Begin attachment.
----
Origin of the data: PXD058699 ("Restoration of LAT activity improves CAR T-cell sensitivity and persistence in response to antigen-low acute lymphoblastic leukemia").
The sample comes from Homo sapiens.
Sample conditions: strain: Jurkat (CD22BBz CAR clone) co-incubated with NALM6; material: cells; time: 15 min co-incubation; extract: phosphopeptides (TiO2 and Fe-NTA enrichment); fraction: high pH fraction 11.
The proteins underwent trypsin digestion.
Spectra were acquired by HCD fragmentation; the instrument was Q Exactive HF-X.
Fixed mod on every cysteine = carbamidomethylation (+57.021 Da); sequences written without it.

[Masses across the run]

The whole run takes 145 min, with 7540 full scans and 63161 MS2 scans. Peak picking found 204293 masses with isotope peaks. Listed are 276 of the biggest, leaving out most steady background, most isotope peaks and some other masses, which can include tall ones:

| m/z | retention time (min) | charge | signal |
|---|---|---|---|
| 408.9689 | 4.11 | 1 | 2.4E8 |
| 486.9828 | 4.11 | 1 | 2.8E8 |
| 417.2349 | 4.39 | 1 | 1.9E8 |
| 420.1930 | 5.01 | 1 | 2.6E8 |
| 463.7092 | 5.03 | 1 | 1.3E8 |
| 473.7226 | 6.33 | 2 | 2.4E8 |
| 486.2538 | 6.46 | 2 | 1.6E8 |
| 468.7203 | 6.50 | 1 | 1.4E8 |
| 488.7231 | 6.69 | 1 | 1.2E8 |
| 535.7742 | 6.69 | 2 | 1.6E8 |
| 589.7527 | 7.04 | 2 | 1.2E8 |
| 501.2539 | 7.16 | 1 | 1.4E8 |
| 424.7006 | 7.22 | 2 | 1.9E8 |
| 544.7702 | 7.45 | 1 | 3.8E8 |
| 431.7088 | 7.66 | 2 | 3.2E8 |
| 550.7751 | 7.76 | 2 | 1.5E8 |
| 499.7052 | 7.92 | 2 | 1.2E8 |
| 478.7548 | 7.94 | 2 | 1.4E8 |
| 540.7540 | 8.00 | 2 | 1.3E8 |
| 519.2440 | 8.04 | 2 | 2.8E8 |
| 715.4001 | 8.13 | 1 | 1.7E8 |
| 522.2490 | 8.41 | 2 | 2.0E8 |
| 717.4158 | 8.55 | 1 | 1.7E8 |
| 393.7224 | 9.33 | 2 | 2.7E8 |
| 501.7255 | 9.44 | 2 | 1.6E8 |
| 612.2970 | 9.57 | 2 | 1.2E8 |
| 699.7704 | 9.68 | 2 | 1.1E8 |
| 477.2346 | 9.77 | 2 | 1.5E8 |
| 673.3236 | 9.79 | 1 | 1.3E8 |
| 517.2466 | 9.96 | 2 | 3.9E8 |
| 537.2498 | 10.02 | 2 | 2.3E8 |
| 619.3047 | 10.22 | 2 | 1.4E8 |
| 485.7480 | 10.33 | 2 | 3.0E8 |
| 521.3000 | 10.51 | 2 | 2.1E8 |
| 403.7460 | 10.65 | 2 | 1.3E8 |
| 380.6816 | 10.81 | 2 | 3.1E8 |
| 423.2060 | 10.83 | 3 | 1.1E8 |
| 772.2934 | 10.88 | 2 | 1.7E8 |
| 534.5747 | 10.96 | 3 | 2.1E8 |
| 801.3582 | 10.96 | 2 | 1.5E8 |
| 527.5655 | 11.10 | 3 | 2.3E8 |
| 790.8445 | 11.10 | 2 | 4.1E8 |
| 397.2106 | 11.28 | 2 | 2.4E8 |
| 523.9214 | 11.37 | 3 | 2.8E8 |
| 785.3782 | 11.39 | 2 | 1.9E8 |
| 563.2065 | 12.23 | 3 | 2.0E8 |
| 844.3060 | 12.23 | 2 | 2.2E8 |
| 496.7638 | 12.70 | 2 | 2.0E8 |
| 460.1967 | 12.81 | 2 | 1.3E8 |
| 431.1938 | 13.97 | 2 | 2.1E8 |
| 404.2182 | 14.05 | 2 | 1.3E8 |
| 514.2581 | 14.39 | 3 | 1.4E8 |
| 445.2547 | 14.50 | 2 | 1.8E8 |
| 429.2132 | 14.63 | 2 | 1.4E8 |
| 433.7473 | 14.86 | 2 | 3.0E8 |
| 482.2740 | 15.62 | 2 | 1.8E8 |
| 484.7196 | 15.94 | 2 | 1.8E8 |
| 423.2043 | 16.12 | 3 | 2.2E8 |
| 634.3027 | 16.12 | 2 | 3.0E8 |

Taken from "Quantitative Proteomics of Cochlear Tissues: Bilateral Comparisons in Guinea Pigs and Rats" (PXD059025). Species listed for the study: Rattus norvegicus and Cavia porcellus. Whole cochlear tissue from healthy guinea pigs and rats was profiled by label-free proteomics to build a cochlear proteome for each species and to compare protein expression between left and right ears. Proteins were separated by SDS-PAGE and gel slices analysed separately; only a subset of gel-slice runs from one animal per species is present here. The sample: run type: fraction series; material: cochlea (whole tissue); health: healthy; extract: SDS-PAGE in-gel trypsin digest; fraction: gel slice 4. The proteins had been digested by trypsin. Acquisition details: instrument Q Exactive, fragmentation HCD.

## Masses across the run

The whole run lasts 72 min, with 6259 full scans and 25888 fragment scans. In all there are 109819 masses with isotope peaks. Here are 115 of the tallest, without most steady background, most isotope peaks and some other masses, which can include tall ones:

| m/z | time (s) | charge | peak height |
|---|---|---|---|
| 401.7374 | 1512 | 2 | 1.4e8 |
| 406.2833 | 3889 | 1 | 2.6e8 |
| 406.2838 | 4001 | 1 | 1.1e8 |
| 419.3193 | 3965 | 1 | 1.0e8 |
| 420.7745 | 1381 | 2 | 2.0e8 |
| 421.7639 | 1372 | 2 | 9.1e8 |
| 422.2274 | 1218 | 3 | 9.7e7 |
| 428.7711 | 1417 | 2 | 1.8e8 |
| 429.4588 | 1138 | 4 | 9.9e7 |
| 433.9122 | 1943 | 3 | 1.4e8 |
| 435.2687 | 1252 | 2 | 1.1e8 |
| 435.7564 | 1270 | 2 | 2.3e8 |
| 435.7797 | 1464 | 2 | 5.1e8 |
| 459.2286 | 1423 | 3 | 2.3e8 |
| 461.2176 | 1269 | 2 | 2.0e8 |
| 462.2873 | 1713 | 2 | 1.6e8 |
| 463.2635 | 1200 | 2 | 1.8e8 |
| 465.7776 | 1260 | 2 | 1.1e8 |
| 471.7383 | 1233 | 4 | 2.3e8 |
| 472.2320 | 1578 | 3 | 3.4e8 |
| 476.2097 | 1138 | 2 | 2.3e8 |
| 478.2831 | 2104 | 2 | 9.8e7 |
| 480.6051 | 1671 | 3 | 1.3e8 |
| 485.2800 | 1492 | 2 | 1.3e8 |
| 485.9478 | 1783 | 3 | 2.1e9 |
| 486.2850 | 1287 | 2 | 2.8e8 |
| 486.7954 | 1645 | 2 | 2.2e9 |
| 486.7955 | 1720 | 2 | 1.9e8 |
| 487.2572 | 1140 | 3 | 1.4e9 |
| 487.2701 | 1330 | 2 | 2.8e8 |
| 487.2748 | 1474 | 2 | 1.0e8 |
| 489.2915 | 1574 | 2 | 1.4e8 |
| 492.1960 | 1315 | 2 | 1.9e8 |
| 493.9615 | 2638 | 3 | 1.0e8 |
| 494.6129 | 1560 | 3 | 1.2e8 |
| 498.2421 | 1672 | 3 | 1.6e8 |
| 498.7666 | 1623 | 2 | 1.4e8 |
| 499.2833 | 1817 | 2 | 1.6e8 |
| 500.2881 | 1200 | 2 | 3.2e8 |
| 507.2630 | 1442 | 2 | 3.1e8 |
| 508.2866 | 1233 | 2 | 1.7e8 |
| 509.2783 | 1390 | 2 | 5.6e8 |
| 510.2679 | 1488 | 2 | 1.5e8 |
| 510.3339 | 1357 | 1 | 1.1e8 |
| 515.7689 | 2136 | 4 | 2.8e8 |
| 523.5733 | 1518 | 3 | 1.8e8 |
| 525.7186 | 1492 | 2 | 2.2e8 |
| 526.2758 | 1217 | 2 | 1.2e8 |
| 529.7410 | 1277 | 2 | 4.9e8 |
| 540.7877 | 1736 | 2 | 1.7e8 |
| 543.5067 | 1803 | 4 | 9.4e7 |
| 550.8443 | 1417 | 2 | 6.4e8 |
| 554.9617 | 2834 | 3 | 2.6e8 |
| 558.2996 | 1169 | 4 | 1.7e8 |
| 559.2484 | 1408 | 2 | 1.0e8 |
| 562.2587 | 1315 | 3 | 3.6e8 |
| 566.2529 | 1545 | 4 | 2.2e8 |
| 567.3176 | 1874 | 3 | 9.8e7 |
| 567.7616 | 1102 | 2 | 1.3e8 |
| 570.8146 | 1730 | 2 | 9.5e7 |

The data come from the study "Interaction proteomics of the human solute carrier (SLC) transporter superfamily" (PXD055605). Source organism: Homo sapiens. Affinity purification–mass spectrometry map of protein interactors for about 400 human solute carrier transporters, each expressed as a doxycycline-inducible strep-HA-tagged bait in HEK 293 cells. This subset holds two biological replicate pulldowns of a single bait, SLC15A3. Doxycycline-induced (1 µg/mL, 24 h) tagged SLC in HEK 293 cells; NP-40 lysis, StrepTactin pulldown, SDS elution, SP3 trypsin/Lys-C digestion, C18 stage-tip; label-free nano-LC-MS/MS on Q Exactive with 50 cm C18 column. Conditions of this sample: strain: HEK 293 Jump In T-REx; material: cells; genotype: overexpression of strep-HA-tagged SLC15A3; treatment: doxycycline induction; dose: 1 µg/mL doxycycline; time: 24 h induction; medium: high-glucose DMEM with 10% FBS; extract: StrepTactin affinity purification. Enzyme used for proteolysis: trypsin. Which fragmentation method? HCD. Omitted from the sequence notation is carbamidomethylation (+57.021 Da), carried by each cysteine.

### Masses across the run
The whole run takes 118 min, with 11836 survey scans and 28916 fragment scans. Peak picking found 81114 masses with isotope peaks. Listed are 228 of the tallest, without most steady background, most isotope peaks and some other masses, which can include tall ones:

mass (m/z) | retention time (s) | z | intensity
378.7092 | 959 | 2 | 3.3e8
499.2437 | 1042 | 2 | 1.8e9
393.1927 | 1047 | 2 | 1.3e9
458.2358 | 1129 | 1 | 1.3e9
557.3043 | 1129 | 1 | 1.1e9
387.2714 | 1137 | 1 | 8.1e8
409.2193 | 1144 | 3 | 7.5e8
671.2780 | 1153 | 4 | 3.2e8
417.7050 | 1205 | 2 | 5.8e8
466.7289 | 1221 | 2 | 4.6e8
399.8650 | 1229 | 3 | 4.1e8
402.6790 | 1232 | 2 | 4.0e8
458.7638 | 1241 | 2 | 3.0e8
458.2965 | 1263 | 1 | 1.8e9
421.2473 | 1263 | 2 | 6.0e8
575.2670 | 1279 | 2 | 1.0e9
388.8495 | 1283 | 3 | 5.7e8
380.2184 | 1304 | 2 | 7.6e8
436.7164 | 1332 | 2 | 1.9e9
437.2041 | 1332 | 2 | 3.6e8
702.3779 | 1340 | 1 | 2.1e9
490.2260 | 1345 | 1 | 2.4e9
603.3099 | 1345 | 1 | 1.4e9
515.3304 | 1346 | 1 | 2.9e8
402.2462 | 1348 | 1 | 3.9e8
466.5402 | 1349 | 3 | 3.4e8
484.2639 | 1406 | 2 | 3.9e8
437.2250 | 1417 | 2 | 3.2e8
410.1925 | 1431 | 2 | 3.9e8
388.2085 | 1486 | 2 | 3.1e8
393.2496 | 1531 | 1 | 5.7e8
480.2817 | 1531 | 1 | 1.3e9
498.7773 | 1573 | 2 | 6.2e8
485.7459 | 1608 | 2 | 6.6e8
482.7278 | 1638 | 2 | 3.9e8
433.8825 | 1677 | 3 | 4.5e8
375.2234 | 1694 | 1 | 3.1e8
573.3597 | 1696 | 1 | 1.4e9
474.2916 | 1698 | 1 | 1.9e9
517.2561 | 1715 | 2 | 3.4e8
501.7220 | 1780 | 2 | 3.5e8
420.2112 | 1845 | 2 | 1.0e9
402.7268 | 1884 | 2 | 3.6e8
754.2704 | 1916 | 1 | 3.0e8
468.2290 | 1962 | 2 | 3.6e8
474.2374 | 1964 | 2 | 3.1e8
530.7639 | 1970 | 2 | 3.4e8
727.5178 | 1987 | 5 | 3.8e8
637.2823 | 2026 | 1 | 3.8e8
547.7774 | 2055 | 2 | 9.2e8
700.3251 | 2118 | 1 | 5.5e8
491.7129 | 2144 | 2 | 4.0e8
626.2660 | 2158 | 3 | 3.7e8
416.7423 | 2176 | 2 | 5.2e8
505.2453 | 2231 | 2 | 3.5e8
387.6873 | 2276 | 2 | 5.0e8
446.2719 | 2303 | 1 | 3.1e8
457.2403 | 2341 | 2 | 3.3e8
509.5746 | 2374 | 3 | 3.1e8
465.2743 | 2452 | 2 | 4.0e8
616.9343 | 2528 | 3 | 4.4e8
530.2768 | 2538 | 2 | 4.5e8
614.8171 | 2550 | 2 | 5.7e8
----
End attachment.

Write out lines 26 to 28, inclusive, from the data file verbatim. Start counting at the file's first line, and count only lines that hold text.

| 550.7751 | 7.76 | 2 | 1.5E8 |
| 499.7052 | 7.92 | 2 | 1.2E8 |
| 478.7548 | 7.94 | 2 | 1.4E8 |